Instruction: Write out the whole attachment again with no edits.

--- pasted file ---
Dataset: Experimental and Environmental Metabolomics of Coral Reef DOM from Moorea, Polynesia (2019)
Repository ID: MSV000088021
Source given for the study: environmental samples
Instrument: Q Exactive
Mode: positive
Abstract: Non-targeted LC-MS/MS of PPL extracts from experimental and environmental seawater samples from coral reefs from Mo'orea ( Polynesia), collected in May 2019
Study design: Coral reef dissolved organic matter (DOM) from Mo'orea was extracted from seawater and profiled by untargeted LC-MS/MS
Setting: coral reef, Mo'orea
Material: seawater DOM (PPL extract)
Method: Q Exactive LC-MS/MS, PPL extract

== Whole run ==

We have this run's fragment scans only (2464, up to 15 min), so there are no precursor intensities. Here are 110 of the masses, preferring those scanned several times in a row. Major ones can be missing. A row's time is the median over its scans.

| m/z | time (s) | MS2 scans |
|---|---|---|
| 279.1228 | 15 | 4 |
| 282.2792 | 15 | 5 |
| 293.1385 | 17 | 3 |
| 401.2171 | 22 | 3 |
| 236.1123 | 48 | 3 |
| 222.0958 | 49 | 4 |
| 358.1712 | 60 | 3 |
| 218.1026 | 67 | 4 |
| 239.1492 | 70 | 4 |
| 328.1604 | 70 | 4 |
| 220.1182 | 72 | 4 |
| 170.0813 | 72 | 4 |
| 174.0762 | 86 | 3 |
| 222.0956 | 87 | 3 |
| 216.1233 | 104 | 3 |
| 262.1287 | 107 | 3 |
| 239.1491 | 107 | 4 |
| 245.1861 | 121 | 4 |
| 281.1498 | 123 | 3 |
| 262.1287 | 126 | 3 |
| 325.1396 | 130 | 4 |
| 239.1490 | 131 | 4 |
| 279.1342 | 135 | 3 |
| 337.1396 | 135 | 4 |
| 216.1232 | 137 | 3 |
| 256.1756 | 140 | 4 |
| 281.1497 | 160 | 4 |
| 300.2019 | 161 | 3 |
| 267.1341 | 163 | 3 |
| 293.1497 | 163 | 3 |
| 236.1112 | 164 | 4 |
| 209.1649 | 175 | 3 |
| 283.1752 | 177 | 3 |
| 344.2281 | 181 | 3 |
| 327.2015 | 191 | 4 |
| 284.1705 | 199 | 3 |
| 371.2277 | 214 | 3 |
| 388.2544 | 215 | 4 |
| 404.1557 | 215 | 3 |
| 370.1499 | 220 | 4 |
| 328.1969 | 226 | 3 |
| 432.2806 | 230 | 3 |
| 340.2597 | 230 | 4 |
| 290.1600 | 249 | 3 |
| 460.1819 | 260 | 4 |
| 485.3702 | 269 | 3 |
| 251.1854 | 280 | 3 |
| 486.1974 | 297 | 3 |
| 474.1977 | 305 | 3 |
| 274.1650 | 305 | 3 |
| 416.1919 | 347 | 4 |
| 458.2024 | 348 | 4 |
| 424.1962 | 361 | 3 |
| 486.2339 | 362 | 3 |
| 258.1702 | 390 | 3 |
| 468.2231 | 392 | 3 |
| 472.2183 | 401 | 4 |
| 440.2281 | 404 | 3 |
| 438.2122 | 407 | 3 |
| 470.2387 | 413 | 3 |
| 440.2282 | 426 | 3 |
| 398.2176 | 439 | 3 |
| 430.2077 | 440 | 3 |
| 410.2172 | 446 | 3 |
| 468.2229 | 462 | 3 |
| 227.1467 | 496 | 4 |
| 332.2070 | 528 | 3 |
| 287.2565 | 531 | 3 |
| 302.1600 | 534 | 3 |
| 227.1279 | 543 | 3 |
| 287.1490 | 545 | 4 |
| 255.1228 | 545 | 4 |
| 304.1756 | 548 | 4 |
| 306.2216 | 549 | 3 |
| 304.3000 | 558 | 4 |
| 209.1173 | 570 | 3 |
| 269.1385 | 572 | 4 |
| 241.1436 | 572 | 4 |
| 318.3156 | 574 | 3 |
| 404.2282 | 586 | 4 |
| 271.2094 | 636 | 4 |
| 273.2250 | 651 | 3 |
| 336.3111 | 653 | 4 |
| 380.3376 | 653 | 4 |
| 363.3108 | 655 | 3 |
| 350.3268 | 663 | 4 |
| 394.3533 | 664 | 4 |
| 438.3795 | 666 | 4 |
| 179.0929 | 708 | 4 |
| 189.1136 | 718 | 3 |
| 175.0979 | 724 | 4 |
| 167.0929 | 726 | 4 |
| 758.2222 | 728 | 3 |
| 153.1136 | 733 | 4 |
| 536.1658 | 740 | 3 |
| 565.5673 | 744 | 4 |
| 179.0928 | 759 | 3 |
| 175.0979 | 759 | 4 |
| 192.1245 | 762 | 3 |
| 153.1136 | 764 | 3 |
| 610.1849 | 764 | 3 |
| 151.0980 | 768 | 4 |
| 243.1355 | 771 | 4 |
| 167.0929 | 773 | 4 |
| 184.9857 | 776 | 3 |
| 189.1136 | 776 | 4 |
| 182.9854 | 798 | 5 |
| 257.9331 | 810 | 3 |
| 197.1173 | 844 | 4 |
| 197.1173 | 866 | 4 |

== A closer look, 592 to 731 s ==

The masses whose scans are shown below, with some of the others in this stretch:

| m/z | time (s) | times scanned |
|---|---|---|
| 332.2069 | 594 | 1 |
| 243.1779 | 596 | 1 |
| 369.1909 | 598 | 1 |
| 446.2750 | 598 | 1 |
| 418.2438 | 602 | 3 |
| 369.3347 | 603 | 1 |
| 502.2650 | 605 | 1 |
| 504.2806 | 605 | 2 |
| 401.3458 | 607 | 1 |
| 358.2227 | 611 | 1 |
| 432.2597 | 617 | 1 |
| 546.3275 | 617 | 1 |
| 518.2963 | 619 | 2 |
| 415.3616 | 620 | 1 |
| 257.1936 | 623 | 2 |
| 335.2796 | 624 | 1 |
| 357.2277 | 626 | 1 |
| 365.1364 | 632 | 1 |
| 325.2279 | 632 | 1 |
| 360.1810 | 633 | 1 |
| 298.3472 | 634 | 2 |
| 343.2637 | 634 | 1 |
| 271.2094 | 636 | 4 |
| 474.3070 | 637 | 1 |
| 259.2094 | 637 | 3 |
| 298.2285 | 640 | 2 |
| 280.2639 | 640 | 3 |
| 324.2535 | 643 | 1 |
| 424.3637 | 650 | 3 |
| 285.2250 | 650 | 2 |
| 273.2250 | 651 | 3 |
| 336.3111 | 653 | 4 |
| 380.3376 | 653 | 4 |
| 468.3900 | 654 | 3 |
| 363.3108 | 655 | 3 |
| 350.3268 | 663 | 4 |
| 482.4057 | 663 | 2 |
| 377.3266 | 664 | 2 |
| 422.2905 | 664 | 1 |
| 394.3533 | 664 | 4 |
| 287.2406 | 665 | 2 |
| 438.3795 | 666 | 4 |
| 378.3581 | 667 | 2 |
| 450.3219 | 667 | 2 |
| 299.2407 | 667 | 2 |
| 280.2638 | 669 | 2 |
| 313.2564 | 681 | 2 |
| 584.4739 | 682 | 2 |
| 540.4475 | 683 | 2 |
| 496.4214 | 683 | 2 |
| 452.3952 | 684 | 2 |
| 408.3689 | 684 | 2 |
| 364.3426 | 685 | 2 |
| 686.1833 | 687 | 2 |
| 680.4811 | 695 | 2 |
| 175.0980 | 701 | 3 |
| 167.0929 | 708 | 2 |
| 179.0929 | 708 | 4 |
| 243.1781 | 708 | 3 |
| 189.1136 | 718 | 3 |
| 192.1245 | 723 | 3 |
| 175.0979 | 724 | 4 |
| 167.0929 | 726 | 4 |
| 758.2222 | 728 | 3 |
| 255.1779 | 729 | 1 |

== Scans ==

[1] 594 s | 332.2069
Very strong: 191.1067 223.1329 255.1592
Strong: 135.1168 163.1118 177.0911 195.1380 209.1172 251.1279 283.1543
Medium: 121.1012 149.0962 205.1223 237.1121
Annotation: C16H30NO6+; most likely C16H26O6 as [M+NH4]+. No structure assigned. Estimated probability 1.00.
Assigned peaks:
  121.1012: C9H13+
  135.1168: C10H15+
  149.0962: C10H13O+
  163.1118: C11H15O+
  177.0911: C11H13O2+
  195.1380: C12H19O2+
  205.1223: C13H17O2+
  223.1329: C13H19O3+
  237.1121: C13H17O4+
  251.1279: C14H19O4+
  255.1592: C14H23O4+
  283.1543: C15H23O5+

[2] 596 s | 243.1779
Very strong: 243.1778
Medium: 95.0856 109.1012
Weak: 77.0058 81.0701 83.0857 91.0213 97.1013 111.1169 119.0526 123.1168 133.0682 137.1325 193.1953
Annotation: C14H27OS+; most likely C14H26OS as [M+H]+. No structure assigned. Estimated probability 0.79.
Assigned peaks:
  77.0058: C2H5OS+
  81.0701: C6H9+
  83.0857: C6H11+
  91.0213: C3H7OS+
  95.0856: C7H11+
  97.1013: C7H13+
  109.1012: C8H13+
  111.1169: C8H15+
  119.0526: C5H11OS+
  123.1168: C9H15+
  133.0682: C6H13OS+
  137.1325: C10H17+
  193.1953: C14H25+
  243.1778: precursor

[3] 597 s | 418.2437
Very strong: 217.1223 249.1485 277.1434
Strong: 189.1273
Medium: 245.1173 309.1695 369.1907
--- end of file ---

Dataset: Experimental and Environmental Metabolomics of Coral Reef DOM from Moorea, Polynesia (2019)
Repository ID: MSV000088021
Source given for the study: environmental samples
Instrument: Q Exactive
Mode: positive
Abstract: Non-targeted LC-MS/MS of PPL extracts from experimental and environmental seawater samples from coral reefs from Mo'orea ( Polynesia), collected in May 2019
Study design: Coral reef dissolved organic matter (DOM) from Mo'orea was extracted from seawater and profiled by untargeted LC-MS/MS
Setting: coral reef, Mo'orea
Material: seawater DOM (PPL extract)
Method: Q Exactive LC-MS/MS, PPL extract

== Whole run ==

We have this run's fragment scans only (2464, up to 15 min), so there are no precursor intensities. Here are 110 of the masses, preferring those scanned several times in a row. Major ones can be missing. A row's time is the median over its scans.

| m/z | time (s) | MS2 scans |
|---|---|---|
| 279.1228 | 15 | 4 |
| 282.2792 | 15 | 5 |
| 293.1385 | 17 | 3 |
| 401.2171 | 22 | 3 |
| 236.1123 | 48 | 3 |
| 222.0958 | 49 | 4 |
| 358.1712 | 60 | 3 |
| 218.1026 | 67 | 4 |
| 239.1492 | 70 | 4 |
| 328.1604 | 70 | 4 |
| 220.1182 | 72 | 4 |
| 170.0813 | 72 | 4 |
| 174.0762 | 86 | 3 |
| 222.0956 | 87 | 3 |
| 216.1233 | 104 | 3 |
| 262.1287 | 107 | 3 |
| 239.1491 | 107 | 4 |
| 245.1861 | 121 | 4 |
| 281.1498 | 123 | 3 |
| 262.1287 | 126 | 3 |
| 325.1396 | 130 | 4 |
| 239.1490 | 131 | 4 |
| 279.1342 | 135 | 3 |
| 337.1396 | 135 | 4 |
| 216.1232 | 137 | 3 |
| 256.1756 | 140 | 4 |
| 281.1497 | 160 | 4 |
| 300.2019 | 161 | 3 |
| 267.1341 | 163 | 3 |
| 293.1497 | 163 | 3 |
| 236.1112 | 164 | 4 |
| 209.1649 | 175 | 3 |
| 283.1752 | 177 | 3 |
| 344.2281 | 181 | 3 |
| 327.2015 | 191 | 4 |
| 284.1705 | 199 | 3 |
| 371.2277 | 214 | 3 |
| 388.2544 | 215 | 4 |
| 404.1557 | 215 | 3 |
| 370.1499 | 220 | 4 |
| 328.1969 | 226 | 3 |
| 432.2806 | 230 | 3 |
| 340.2597 | 230 | 4 |
| 290.1600 | 249 | 3 |
| 460.1819 | 260 | 4 |
| 485.3702 | 269 | 3 |
| 251.1854 | 280 | 3 |
| 486.1974 | 297 | 3 |
| 474.1977 | 305 | 3 |
| 274.1650 | 305 | 3 |
| 416.1919 | 347 | 4 |
| 458.2024 | 348 | 4 |
| 424.1962 | 361 | 3 |
| 486.2339 | 362 | 3 |
| 258.1702 | 390 | 3 |
| 468.2231 | 392 | 3 |
| 472.2183 | 401 | 4 |
| 440.2281 | 404 | 3 |
| 438.2122 | 407 | 3 |
| 470.2387 | 413 | 3 |
| 440.2282 | 426 | 3 |
| 398.2176 | 439 | 3 |
| 430.2077 | 440 | 3 |
| 410.2172 | 446 | 3 |
| 468.2229 | 462 | 3 |
| 227.1467 | 496 | 4 |
| 332.2070 | 528 | 3 |
| 287.2565 | 531 | 3 |
| 302.1600 | 534 | 3 |
| 227.1279 | 543 | 3 |
| 287.1490 | 545 | 4 |
| 255.1228 | 545 | 4 |
| 304.1756 | 548 | 4 |
| 306.2216 | 549 | 3 |
| 304.3000 | 558 | 4 |
| 209.1173 | 570 | 3 |
| 269.1385 | 572 | 4 |
| 241.1436 | 572 | 4 |
| 318.3156 | 574 | 3 |
| 404.2282 | 586 | 4 |
| 271.2094 | 636 | 4 |
| 273.2250 | 651 | 3 |
| 336.3111 | 653 | 4 |
| 380.3376 | 653 | 4 |
| 363.3108 | 655 | 3 |
| 350.3268 | 663 | 4 |
| 394.3533 | 664 | 4 |
| 438.3795 | 666 | 4 |
| 179.0929 | 708 | 4 |
| 189.1136 | 718 | 3 |
| 175.0979 | 724 | 4 |
| 167.0929 | 726 | 4 |
| 758.2222 | 728 | 3 |
| 153.1136 | 733 | 4 |
| 536.1658 | 740 | 3 |
| 565.5673 | 744 | 4 |
| 179.0928 | 759 | 3 |
| 175.0979 | 759 | 4 |
| 192.1245 | 762 | 3 |
| 153.1136 | 764 | 3 |
| 610.1849 | 764 | 3 |
| 151.0980 | 768 | 4 |
| 243.1355 | 771 | 4 |
| 167.0929 | 773 | 4 |
| 184.9857 | 776 | 3 |
| 189.1136 | 776 | 4 |
| 182.9854 | 798 | 5 |
| 257.9331 | 810 | 3 |
| 197.1173 | 844 | 4 |
| 197.1173 | 866 | 4 |

== A closer look, 592 to 731 s ==

The masses whose scans are shown below, with some of the others in this stretch:

| m/z | time (s) | times scanned |
|---|---|---|
| 332.2069 | 594 | 1 |
| 243.1779 | 596 | 1 |
| 369.1909 | 598 | 1 |
| 446.2750 | 598 | 1 |
| 418.2438 | 602 | 3 |
| 369.3347 | 603 | 1 |
| 502.2650 | 605 | 1 |
| 504.2806 | 605 | 2 |
| 401.3458 | 607 | 1 |
| 358.2227 | 611 | 1 |
| 432.2597 | 617 | 1 |
| 546.3275 | 617 | 1 |
| 518.2963 | 619 | 2 |
| 415.3616 | 620 | 1 |
| 257.1936 | 623 | 2 |
| 335.2796 | 624 | 1 |
| 357.2277 | 626 | 1 |
| 365.1364 | 632 | 1 |
| 325.2279 | 632 | 1 |
| 360.1810 | 633 | 1 |
| 298.3472 | 634 | 2 |
| 343.2637 | 634 | 1 |
| 271.2094 | 636 | 4 |
| 474.3070 | 637 | 1 |
| 259.2094 | 637 | 3 |
| 298.2285 | 640 | 2 |
| 280.2639 | 640 | 3 |
| 324.2535 | 643 | 1 |
| 424.3637 | 650 | 3 |
| 285.2250 | 650 | 2 |
| 273.2250 | 651 | 3 |
| 336.3111 | 653 | 4 |
| 380.3376 | 653 | 4 |
| 468.3900 | 654 | 3 |
| 363.3108 | 655 | 3 |
| 350.3268 | 663 | 4 |
| 482.4057 | 663 | 2 |
| 377.3266 | 664 | 2 |
| 422.2905 | 664 | 1 |
| 394.3533 | 664 | 4 |
| 287.2406 | 665 | 2 |
| 438.3795 | 666 | 4 |
| 378.3581 | 667 | 2 |
| 450.3219 | 667 | 2 |
| 299.2407 | 667 | 2 |
| 280.2638 | 669 | 2 |
| 313.2564 | 681 | 2 |
| 584.4739 | 682 | 2 |
| 540.4475 | 683 | 2 |
| 496.4214 | 683 | 2 |
| 452.3952 | 684 | 2 |
| 408.3689 | 684 | 2 |
| 364.3426 | 685 | 2 |
| 686.1833 | 687 | 2 |
| 680.4811 | 695 | 2 |
| 175.0980 | 701 | 3 |
| 167.0929 | 708 | 2 |
| 179.0929 | 708 | 4 |
| 243.1781 | 708 | 3 |
| 189.1136 | 718 | 3 |
| 192.1245 | 723 | 3 |
| 175.0979 | 724 | 4 |
| 167.0929 | 726 | 4 |
| 758.2222 | 728 | 3 |
| 255.1779 | 729 | 1 |

== Scans ==

[1] 594 s | 332.2069
Very strong: 191.1067 223.1329 255.1592
Strong: 135.1168 163.1118 177.0911 195.1380 209.1172 251.1279 283.1543
Medium: 121.1012 149.0962 205.1223 237.1121
Annotation: C16H30NO6+; most likely C16H26O6 as [M+NH4]+. No structure assigned. Estimated probability 1.00.
Assigned peaks:
  121.1012: C9H13+
  135.1168: C10H15+
  149.0962: C10H13O+
  163.1118: C11H15O+
  177.0911: C11H13O2+
  195.1380: C12H19O2+
  205.1223: C13H17O2+
  223.1329: C13H19O3+
  237.1121: C13H17O4+
  251.1279: C14H19O4+
  255.1592: C14H23O4+
  283.1543: C15H23O5+

[2] 596 s | 243.1779
Very strong: 243.1778
Medium: 95.0856 109.1012
Weak: 77.0058 81.0701 83.0857 91.0213 97.1013 111.1169 119.0526 123.1168 133.0682 137.1325 193.1953
Annotation: C14H27OS+; most likely C14H26OS as [M+H]+. No structure assigned. Estimated probability 0.79.
Assigned peaks:
  77.0058: C2H5OS+
  81.0701: C6H9+
  83.0857: C6H11+
  91.0213: C3H7OS+
  95.0856: C7H11+
  97.1013: C7H13+
  109.1012: C8H13+
  111.1169: C8H15+
  119.0526: C5H11OS+
  123.1168: C9H15+
  133.0682: C6H13OS+
  137.1325: C10H17+
  193.1953: C14H25+
  243.1778: precursor

[3] 597 s | 418.2437
Very strong: 217.1223 249.1485 277.1434
Strong: 189.1273
Medium: 245.1173 309.1695 369.1907